Monday, April 6, 2020

Nashville schools asked to cut $100M from their budget due to the Coronavirus revenue shortage.

by Rod Williams - Mayor Cooper has asked the School Board to look at ways to cut up to $100 million dollars from their budget. This is necessary, he says, because the city is expecting a $200 million to $300 million reduction in expected revenue for the current fiscal year due to the Coronavirus business shutdown.

One hundred million dollars is a whopper of a big cut at a time when many feel the Schools are underfunded. Our schools are failing and there is a problem with retaining teachers. I am not so sure throwing money at the schools would fix the problem anyway but it would probably help with teacher recruitment and retention.  In the fall, the Metro School Board studied teacher pay and said  that to boost the salaries of Nashville teachers to match the city's median income would cost more than $100 million a year. Unions applauded the study. If the School Boards does  plan to ask for the money suggested in the pay plan study that would be $100 million they would need in addition to any other increases in operating cost. That would be an increase request like we have never seen. That would be a whopper of an increase!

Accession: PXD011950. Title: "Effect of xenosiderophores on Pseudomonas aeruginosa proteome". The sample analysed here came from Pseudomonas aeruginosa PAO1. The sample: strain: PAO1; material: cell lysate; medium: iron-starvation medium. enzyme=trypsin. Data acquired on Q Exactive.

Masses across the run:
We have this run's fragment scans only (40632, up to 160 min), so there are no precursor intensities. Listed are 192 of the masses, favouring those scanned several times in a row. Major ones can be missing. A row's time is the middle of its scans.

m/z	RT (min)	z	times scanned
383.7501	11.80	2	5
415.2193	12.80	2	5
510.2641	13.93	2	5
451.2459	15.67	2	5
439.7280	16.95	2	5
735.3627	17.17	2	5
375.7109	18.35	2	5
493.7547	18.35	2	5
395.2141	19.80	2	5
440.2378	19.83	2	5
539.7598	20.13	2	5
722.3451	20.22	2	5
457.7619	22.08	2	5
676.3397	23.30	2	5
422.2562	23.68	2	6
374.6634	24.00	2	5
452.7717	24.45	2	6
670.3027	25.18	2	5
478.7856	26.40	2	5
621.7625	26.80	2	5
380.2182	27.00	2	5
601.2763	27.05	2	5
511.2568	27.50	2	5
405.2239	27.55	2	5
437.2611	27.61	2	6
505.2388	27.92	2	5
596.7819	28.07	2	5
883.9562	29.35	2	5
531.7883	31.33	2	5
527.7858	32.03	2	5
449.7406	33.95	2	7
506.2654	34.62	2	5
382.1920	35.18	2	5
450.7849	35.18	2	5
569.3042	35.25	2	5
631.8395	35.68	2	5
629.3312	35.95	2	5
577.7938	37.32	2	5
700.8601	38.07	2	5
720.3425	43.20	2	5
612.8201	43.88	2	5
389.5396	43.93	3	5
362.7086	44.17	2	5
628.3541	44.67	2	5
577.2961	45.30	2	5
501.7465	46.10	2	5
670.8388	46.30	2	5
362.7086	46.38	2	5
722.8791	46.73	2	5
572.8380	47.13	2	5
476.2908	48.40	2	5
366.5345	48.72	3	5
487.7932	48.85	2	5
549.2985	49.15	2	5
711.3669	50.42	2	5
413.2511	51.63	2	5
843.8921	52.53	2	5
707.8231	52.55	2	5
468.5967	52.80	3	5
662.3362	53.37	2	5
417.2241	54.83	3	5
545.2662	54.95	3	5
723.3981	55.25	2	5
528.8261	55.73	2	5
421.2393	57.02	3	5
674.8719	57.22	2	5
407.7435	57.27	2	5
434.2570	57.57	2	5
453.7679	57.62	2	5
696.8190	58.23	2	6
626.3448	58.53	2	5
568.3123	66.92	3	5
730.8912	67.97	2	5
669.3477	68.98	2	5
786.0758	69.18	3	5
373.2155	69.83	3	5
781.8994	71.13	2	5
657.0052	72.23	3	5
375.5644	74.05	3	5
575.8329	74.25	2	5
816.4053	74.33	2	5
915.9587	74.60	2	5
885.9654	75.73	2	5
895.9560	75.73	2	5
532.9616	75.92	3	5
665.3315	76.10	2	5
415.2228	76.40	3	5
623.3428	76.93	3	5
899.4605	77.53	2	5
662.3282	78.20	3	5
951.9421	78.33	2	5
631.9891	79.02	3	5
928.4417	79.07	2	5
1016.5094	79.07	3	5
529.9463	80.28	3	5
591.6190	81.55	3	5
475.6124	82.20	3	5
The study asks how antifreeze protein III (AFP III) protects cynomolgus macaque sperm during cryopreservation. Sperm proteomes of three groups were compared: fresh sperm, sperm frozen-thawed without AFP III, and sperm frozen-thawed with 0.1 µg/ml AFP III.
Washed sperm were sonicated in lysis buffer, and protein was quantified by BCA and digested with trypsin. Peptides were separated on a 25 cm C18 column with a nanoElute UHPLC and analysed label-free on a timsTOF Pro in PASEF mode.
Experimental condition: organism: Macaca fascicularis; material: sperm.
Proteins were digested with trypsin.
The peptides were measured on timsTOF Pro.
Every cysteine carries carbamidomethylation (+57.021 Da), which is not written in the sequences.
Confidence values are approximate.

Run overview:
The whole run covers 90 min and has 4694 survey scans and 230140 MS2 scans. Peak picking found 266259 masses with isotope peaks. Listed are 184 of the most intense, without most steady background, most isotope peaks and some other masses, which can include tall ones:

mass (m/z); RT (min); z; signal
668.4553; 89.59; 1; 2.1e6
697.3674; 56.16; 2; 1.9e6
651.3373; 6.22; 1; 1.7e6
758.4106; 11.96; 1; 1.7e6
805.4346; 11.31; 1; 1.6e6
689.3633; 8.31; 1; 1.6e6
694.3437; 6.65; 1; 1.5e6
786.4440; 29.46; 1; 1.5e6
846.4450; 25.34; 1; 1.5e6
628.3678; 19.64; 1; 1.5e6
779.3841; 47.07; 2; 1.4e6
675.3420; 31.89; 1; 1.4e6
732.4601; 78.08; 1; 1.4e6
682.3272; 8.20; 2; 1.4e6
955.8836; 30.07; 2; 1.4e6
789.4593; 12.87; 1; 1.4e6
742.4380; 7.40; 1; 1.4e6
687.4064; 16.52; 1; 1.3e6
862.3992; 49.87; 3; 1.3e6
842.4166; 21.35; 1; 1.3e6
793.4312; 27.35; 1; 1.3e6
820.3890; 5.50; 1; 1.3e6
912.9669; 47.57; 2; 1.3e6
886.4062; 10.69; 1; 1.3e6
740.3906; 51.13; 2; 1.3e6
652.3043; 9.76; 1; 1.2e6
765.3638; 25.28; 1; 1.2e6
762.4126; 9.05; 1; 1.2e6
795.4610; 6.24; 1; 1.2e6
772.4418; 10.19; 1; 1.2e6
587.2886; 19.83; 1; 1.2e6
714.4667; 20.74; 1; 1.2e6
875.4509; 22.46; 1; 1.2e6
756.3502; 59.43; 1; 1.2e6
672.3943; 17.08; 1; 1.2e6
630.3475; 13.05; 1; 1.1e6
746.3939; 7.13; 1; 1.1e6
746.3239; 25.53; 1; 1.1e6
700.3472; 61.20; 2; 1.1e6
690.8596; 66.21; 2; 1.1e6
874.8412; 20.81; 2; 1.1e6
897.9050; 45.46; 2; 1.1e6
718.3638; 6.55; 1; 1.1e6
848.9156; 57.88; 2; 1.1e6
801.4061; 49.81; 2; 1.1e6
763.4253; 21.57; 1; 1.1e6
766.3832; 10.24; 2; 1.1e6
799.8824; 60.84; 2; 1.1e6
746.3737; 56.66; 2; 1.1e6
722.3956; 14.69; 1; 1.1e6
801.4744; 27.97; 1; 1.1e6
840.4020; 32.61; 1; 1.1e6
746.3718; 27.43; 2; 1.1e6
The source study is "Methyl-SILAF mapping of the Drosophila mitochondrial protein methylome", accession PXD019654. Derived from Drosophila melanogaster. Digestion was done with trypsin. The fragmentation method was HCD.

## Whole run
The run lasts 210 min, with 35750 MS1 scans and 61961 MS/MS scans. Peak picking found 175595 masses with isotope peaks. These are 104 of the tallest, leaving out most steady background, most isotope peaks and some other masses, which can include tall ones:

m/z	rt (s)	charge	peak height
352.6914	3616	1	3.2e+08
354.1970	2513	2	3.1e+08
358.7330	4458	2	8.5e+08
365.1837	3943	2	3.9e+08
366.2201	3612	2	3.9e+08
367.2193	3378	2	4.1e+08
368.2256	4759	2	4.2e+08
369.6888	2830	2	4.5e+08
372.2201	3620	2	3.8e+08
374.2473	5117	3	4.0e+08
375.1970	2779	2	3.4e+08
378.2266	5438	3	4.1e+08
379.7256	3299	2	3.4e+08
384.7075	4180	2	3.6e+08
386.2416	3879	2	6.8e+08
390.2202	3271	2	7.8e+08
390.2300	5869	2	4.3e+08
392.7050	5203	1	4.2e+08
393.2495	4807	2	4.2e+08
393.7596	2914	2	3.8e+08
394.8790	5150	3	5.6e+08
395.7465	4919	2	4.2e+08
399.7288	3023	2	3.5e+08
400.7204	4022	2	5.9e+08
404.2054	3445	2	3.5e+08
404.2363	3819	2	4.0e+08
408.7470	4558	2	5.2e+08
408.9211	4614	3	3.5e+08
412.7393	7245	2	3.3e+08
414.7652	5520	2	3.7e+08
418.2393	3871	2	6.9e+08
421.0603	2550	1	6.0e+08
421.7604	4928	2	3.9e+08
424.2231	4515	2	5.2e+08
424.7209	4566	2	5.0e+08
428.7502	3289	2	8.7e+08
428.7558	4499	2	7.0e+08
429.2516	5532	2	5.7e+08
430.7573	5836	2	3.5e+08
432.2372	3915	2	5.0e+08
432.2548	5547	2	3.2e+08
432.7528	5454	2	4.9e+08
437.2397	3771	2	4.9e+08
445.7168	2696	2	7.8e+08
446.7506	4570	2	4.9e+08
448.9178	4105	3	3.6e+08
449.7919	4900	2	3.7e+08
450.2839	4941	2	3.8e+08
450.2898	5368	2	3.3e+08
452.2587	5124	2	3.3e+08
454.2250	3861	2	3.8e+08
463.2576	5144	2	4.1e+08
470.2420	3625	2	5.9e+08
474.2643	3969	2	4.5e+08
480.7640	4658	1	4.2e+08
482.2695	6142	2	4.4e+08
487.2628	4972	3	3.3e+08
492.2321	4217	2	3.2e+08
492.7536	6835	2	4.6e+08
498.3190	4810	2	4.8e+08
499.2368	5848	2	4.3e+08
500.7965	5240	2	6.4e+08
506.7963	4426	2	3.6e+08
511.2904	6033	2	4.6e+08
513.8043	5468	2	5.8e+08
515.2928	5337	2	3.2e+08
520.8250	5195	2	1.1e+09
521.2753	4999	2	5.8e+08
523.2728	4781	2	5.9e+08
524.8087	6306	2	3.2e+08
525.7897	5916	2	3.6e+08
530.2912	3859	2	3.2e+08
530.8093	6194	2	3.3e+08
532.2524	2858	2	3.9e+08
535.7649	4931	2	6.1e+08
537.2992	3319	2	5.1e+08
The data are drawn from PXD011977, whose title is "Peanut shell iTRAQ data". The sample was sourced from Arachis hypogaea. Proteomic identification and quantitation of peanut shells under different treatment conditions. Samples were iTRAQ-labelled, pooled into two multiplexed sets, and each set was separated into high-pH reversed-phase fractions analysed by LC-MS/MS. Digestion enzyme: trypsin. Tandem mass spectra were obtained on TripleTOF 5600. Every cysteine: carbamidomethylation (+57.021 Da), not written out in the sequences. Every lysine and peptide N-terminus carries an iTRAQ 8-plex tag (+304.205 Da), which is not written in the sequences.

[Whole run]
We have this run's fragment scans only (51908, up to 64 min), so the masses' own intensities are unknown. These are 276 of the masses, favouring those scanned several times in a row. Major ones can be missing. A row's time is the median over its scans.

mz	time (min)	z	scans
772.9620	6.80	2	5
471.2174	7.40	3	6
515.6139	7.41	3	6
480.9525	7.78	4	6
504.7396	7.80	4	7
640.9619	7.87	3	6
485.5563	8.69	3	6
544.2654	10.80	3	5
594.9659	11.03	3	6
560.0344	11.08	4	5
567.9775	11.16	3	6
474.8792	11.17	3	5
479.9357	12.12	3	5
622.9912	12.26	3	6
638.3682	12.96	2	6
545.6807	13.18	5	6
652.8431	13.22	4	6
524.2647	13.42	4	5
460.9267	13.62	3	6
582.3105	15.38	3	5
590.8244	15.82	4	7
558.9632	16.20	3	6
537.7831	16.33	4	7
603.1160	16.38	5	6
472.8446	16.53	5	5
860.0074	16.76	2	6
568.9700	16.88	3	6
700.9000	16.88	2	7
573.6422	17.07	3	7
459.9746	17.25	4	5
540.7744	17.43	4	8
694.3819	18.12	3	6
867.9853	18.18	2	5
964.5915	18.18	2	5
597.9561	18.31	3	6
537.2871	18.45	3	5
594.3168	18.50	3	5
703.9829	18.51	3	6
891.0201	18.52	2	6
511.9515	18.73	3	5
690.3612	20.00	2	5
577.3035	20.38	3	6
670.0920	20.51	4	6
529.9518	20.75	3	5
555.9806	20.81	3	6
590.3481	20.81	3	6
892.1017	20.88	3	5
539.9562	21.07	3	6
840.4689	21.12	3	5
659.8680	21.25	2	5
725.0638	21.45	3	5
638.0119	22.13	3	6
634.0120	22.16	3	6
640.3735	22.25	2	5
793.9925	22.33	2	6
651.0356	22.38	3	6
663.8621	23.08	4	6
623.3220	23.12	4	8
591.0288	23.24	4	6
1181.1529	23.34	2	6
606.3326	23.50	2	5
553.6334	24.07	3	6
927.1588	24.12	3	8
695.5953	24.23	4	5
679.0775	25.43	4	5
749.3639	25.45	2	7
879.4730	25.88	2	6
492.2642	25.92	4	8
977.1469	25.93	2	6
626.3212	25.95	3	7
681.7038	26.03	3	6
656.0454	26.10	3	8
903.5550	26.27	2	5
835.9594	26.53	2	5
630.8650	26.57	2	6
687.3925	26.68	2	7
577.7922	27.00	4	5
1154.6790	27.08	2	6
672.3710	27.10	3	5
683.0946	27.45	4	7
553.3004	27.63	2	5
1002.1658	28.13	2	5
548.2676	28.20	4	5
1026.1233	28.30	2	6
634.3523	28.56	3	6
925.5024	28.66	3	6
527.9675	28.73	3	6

The current Schools budget is $914 million.  If they were to add the $100 million called for in the pay study that would  put the schools up them up $1.014 Billion. The current 2019-2020 operating budget for Metro Schools at $914.5 million was a 3.2% or $28.2 million increase over the 2018-2019 budget.  However, the school district requested $76.7 million in additional funding or an 8.6% increase over the then current $886.3 million budget. The year before that, Schools requested a $45.7million increase and got a $5 million increase. So, if you take the current $914 million add the $100 million to fund the pay study, and add, say, another $100 million, the Schools would ask for $1.114 Billion. Are they going to be happy with $814 million?  It should also be noted that Cooper is asking the School Board to cut their budget by $100 million and that assumes he gets a substantial property tax increase. That may not happen.

Several of the current members of the Council, especially the progressives, run on a platform  to "fully fund" the School budget. What that means is they said they would write a blank check to the school board, in effect, and give the Board whatever amount they asked. With a large portion of the Council committed to that position, the School Board is more likely to aim high.  I hope that those who made that pledge will relay to the School Board that we now have a crisis and they are no longer bound by that pledge. The School Board needs to forget about a whopper of an increase in funding and figure out how to make substantial cuts.

For more on the topic see this link, and this link.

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